I certainly wouldn’t argue that the General Progress Indicator would be a satisfactory replacement for GDP, but it’s worth thinking about some of the issues raised, eg:

    http://www.rprogress.org/publications/2007/GPI%202006.pdf

    “During World War II, gross domestic product (then gross national product) accounts were introduced to measure wartime production capacity (Cobb et al., 1995). Since then, GDP has become the world’s most ubiquitous indicator of economic progress. It is widely used by policymakers, economists, international agencies and the media as the primary scorecard of a nation’s economic health and well-being. Yet, as we know from its creator Simon Kuznets, the GDP was never intended for this role (Kuznets, 1934). It is merely a gross tally of products and services bought and sold, with no distinctions between transactions that enhance well being and those that diminish it. Instead of distinguishing costs from benefits, productive activities from destructive ones, or sustainable non-monetized costs and benefit including all informal sector exchanges, using GDP as a barometer of overall wellbeing leads to some perverse results. Consider these: GDP increases with polluting activities and then again with clean-ups. Pollution is a double benefit to the economy since GDP grows when we manufacture toxic chemicals and again when we are forced to clean them up. GDP is boosted by crime. Each year, Americans incur nearly $40 billion in crime related costs in the form of lost and damaged property and expenditures on locks, alarms, and security systems. GDP counts these needless expenditures as an economic gain, implying that crime is good for economic growth.”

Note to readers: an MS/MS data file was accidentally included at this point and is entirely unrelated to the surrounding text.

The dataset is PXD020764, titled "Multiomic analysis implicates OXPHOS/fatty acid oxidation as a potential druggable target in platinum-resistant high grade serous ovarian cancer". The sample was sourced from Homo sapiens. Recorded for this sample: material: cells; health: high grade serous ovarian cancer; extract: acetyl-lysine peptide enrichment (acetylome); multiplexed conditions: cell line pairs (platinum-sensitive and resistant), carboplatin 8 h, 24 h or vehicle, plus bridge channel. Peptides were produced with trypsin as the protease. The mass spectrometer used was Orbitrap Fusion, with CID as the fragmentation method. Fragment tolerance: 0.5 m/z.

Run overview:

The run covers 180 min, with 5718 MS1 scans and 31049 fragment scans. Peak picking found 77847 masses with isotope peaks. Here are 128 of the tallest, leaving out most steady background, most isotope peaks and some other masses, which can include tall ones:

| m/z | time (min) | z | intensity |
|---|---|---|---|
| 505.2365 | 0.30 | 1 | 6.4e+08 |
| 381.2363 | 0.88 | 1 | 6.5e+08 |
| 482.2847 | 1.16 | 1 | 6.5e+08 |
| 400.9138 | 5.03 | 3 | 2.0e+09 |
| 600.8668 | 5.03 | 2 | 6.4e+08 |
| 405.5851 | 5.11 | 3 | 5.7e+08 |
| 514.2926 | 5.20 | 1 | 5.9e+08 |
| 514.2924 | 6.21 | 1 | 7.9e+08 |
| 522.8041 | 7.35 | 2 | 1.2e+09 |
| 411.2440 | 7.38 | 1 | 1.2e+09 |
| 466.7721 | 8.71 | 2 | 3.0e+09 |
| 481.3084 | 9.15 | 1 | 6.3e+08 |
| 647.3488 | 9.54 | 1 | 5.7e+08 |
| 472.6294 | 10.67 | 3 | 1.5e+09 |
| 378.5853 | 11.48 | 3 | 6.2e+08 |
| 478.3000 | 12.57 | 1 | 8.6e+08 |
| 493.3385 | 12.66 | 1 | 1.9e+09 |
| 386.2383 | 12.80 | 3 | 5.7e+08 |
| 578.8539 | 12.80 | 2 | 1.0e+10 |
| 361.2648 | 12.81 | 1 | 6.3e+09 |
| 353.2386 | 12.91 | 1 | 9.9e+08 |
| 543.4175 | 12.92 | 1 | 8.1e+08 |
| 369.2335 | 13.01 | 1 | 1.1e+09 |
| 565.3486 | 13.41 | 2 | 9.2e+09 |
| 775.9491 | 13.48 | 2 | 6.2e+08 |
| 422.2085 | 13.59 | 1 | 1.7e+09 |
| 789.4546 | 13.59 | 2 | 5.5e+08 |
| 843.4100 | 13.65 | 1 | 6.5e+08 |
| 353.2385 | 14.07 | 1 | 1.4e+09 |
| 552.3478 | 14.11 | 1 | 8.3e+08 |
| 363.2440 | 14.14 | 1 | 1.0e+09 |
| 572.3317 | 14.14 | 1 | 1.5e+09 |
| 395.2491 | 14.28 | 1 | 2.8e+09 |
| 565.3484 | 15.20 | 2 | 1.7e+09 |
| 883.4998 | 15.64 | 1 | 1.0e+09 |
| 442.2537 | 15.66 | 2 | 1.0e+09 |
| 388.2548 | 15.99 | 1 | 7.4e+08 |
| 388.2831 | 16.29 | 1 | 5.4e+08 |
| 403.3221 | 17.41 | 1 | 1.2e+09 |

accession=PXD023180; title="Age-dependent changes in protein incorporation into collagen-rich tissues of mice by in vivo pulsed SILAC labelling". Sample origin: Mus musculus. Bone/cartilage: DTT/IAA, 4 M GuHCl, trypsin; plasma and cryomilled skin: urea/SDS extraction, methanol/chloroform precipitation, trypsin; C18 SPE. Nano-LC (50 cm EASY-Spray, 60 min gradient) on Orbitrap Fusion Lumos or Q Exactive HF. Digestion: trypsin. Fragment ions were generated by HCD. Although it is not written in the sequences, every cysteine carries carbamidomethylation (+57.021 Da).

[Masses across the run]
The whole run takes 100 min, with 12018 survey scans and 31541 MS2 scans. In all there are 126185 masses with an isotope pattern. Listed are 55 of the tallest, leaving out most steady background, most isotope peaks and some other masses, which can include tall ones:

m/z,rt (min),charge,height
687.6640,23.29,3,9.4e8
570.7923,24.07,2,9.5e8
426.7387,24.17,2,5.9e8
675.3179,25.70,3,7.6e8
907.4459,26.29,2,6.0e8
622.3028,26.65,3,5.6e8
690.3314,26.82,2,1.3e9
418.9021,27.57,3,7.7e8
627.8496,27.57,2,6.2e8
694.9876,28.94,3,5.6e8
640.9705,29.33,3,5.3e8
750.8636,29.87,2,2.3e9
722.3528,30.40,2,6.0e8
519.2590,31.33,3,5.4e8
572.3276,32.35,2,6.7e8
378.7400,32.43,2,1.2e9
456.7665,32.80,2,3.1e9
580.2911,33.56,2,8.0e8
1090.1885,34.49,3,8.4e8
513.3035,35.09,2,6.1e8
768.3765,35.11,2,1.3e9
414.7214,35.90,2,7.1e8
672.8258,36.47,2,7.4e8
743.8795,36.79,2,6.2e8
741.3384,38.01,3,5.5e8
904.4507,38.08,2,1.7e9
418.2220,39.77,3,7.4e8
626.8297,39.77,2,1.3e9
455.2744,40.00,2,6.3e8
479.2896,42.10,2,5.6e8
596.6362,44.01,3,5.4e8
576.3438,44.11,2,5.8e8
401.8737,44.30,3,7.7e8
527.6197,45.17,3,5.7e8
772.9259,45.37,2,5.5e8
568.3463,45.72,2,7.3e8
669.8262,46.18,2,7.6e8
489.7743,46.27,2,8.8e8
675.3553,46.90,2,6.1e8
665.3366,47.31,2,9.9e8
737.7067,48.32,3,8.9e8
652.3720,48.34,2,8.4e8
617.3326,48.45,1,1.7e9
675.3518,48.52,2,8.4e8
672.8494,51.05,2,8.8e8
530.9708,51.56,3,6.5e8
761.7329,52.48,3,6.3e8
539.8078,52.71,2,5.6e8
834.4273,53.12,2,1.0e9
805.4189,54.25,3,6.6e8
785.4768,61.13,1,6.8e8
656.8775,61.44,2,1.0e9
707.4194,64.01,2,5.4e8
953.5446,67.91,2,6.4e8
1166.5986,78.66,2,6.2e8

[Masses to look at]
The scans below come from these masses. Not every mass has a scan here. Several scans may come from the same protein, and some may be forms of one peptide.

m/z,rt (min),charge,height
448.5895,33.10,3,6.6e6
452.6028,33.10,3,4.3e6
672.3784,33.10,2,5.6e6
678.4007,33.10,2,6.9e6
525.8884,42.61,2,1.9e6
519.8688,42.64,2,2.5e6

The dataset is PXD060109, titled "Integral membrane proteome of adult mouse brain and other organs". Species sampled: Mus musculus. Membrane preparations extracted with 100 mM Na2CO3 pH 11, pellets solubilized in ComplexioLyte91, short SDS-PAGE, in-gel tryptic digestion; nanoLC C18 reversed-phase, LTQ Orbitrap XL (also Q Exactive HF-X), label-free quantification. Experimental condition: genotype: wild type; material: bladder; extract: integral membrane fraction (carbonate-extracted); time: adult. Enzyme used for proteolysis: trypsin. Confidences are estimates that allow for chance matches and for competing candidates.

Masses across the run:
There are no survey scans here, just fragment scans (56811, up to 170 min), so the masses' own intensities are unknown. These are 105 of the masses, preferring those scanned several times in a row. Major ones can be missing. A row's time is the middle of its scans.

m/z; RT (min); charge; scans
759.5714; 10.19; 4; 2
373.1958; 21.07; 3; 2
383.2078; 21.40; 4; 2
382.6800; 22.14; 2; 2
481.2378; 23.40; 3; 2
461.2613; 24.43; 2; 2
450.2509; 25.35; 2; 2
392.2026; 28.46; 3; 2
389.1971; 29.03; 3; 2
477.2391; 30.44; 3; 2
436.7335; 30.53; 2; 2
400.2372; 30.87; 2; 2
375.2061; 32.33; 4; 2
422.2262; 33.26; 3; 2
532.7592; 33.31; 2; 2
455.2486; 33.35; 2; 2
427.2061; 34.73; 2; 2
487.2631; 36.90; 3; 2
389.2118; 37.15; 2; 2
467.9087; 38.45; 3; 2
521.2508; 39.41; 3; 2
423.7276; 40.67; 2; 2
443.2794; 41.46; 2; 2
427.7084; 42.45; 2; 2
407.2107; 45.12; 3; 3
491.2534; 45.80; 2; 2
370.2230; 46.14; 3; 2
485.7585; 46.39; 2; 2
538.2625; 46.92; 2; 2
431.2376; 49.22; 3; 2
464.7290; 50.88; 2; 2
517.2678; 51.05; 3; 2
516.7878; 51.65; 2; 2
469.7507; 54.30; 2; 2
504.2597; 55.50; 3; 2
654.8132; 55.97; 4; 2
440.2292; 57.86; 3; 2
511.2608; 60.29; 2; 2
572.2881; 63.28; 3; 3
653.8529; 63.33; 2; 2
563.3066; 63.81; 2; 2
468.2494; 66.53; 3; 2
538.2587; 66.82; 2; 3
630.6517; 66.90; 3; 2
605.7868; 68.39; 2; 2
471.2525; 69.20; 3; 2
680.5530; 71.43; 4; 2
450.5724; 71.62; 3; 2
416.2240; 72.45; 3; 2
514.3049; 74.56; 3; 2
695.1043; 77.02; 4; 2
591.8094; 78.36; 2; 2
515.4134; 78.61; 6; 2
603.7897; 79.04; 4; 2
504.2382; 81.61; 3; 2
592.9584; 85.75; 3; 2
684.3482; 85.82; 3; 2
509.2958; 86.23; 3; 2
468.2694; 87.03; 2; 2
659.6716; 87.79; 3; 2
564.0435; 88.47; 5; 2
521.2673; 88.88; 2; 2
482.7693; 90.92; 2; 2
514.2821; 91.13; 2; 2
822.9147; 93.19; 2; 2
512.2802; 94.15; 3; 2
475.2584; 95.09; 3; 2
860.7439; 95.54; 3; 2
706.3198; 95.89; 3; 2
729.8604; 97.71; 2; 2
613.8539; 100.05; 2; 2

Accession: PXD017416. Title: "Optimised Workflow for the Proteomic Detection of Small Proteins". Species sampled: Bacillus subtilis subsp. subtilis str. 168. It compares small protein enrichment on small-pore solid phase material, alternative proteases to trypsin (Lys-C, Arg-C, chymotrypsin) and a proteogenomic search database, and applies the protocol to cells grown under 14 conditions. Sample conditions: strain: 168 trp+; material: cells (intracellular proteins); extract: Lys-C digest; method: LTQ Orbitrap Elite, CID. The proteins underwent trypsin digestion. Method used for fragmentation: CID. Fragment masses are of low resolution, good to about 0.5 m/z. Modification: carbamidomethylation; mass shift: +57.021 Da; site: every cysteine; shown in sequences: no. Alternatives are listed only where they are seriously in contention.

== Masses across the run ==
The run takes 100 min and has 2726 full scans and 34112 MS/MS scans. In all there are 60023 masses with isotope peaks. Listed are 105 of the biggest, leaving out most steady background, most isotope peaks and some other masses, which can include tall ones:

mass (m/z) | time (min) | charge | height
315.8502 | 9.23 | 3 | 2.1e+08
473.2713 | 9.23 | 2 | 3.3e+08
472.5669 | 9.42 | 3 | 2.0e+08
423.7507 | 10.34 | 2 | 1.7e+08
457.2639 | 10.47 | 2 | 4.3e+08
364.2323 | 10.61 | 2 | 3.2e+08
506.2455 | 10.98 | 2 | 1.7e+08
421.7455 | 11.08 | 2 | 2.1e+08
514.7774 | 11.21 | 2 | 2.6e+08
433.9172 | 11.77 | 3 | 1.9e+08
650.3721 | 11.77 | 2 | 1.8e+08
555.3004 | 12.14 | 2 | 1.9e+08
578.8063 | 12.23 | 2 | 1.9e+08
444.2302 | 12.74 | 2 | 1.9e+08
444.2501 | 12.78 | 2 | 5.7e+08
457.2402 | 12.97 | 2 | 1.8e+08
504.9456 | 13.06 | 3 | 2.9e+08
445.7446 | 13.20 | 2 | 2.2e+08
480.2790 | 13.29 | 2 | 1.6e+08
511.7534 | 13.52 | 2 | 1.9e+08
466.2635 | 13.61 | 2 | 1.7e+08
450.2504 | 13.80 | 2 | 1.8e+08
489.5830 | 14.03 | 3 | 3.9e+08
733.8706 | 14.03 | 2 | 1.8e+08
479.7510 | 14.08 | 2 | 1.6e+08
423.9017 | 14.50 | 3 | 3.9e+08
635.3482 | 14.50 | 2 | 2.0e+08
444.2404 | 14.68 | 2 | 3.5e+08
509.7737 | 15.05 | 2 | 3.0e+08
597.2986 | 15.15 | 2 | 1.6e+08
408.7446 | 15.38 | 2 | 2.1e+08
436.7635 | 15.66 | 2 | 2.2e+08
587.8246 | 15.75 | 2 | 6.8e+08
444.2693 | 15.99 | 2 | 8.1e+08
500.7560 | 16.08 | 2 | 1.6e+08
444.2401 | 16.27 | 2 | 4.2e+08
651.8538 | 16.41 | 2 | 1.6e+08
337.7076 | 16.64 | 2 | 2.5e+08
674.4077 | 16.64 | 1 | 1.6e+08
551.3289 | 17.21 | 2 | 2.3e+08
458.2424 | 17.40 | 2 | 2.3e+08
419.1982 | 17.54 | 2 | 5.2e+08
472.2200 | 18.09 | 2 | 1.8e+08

2. jim
    Posted May 3, 2009 at 1:27 pm | Permalink